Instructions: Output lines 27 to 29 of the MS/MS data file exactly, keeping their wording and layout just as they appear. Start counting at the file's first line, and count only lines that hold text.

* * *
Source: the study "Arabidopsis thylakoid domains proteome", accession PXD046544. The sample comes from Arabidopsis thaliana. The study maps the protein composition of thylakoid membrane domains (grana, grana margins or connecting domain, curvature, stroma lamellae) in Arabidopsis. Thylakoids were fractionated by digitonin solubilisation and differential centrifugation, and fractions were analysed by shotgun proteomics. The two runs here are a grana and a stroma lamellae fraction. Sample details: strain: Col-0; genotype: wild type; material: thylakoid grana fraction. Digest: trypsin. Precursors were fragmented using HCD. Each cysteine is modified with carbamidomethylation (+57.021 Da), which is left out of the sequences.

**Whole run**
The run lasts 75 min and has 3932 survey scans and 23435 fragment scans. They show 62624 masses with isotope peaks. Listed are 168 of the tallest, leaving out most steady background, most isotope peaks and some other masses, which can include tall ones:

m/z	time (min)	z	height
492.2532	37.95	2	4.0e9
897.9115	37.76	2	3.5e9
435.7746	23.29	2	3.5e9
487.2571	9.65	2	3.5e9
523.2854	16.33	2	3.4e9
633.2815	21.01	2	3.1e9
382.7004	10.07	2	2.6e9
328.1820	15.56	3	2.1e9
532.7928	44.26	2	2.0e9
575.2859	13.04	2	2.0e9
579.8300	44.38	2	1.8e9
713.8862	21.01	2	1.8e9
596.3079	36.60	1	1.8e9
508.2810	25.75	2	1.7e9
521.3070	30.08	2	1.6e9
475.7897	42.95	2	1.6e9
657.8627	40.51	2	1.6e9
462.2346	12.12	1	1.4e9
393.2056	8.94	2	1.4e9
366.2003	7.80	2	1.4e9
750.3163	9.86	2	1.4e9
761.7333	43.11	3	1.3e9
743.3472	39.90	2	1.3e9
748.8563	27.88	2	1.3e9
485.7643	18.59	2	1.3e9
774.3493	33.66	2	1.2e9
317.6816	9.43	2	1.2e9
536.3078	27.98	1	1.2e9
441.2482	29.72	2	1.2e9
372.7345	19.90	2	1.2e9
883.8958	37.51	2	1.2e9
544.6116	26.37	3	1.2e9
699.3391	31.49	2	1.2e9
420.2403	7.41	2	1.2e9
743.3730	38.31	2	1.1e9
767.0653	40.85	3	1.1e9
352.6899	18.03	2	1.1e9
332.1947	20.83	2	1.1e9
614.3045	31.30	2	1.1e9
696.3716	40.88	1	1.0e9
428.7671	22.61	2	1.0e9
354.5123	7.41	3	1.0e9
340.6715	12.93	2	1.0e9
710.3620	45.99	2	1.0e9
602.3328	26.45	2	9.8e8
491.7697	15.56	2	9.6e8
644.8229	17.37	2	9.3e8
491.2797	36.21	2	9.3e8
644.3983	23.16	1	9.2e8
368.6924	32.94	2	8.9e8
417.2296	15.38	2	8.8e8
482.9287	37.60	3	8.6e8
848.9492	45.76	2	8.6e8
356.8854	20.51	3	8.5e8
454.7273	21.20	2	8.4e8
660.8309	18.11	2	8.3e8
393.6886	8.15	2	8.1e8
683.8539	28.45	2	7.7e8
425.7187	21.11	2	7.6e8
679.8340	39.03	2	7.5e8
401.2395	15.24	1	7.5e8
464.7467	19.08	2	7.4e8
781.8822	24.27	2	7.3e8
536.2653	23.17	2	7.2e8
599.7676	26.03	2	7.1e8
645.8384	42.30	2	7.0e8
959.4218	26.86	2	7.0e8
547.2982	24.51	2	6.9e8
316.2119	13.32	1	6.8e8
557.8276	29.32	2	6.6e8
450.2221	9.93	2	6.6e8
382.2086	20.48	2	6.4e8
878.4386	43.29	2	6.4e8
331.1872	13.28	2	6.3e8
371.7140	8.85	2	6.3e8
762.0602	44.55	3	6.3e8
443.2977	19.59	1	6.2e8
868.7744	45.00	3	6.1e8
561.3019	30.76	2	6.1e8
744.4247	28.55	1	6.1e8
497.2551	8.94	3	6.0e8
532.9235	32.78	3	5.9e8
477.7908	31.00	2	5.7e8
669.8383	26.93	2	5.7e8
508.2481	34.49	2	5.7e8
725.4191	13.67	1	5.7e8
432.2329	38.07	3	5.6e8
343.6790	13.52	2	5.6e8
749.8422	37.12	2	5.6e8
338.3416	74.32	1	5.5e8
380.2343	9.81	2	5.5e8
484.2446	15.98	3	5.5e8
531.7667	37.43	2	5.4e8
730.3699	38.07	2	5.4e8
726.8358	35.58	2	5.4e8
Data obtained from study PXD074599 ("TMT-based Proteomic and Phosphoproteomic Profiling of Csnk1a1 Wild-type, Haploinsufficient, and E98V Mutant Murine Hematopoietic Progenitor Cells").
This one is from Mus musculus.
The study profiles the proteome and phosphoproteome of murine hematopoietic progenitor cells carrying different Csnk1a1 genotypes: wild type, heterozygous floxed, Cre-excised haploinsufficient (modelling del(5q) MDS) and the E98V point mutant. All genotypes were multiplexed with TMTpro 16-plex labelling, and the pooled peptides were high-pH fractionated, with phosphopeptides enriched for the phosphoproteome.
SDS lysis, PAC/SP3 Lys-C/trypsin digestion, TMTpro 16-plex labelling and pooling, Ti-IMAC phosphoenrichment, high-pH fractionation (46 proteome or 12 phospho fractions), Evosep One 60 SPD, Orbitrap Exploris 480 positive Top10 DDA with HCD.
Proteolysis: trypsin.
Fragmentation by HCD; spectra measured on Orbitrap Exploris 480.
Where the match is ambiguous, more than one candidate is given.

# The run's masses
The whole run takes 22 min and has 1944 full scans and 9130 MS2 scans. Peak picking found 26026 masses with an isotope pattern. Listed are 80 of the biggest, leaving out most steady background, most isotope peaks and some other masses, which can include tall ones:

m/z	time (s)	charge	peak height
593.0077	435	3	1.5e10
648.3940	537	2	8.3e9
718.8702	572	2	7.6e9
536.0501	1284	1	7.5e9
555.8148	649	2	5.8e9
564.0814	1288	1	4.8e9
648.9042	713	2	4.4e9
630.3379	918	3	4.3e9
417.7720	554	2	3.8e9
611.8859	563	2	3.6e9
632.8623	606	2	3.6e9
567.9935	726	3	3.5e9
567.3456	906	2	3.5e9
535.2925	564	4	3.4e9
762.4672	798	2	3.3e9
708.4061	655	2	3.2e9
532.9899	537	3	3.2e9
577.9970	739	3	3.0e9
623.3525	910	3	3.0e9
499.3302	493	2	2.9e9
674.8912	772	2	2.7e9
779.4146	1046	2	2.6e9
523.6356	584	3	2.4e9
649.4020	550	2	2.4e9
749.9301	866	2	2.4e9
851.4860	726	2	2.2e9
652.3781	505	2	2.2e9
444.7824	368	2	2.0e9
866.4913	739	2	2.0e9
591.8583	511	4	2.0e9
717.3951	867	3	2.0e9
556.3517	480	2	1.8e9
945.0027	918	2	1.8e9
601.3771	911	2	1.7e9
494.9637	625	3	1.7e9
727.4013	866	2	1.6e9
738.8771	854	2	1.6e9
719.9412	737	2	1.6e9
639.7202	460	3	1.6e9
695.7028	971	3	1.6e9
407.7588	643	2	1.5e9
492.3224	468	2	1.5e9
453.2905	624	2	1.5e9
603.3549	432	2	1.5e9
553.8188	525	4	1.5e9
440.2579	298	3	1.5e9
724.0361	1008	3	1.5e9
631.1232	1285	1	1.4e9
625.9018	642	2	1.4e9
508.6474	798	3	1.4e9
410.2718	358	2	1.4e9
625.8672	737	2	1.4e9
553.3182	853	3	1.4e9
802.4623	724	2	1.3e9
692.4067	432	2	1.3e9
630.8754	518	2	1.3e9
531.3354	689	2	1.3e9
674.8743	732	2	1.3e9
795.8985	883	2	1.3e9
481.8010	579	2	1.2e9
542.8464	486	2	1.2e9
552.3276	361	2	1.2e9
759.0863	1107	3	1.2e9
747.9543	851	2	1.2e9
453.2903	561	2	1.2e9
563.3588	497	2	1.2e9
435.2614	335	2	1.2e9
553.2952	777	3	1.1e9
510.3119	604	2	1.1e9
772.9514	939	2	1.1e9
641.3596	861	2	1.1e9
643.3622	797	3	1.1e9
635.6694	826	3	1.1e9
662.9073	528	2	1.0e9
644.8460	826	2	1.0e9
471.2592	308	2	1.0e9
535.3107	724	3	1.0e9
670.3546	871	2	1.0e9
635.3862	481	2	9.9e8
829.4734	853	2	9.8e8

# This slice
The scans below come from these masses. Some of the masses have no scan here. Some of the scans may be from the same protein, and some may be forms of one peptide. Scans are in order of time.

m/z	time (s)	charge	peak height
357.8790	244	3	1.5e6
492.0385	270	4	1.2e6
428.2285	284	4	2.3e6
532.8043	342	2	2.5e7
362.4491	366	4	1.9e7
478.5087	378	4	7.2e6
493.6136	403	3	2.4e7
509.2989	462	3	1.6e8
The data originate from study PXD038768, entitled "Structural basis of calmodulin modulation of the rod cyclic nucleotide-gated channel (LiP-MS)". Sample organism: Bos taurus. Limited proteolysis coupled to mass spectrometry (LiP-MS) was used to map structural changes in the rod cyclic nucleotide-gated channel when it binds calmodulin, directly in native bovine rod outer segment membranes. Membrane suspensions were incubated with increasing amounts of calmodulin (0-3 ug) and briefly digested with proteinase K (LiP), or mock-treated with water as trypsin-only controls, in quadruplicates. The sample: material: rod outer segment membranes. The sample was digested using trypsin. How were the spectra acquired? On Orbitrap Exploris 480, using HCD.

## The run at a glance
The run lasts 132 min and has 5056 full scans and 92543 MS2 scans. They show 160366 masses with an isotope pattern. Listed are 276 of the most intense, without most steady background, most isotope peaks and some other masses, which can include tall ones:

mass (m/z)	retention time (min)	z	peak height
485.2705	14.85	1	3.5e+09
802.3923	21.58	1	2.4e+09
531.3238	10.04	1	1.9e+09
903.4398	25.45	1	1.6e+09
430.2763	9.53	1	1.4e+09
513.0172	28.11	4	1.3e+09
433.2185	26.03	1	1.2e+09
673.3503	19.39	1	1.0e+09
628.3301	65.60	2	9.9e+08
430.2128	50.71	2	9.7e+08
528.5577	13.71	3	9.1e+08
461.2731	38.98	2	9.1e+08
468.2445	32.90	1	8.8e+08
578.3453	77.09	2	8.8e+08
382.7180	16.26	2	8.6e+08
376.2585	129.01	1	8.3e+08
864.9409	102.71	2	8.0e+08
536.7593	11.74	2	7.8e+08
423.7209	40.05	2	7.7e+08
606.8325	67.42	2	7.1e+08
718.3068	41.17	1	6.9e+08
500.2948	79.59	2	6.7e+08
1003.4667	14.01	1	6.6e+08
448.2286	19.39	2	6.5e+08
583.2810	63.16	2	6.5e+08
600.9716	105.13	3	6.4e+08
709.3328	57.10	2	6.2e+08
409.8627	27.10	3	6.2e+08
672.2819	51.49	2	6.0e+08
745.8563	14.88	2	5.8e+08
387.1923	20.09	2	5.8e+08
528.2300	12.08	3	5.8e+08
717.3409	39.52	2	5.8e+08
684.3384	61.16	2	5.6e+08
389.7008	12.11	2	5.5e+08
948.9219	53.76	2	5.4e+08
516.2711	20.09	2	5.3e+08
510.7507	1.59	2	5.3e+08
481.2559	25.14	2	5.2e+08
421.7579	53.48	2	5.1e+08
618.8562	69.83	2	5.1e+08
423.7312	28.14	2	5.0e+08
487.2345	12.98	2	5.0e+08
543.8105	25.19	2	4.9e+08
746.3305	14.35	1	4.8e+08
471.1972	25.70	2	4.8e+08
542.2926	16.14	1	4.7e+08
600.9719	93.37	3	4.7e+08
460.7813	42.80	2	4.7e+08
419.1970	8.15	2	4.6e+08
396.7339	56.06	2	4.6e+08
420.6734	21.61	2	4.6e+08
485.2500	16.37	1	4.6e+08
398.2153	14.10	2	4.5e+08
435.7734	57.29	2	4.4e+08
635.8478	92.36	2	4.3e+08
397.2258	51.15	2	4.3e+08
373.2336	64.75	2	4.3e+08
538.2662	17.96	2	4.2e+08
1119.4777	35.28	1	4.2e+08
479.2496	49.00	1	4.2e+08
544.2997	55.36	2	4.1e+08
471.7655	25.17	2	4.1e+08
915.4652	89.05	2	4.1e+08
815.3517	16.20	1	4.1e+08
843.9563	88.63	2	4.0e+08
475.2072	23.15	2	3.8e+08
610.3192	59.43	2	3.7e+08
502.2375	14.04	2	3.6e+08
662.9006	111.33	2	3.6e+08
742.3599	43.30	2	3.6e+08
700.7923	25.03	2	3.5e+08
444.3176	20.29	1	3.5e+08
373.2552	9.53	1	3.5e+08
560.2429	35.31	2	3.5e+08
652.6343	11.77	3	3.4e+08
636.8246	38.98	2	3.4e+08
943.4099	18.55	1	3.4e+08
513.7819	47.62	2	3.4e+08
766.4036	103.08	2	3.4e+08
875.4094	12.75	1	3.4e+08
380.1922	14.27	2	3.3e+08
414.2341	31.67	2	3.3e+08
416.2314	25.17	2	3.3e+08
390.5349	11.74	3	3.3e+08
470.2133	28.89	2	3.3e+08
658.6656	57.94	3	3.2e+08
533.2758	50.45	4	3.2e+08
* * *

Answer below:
743.3472	39.90	2	1.3e9
748.8563	27.88	2	1.3e9
485.7643	18.59	2	1.3e9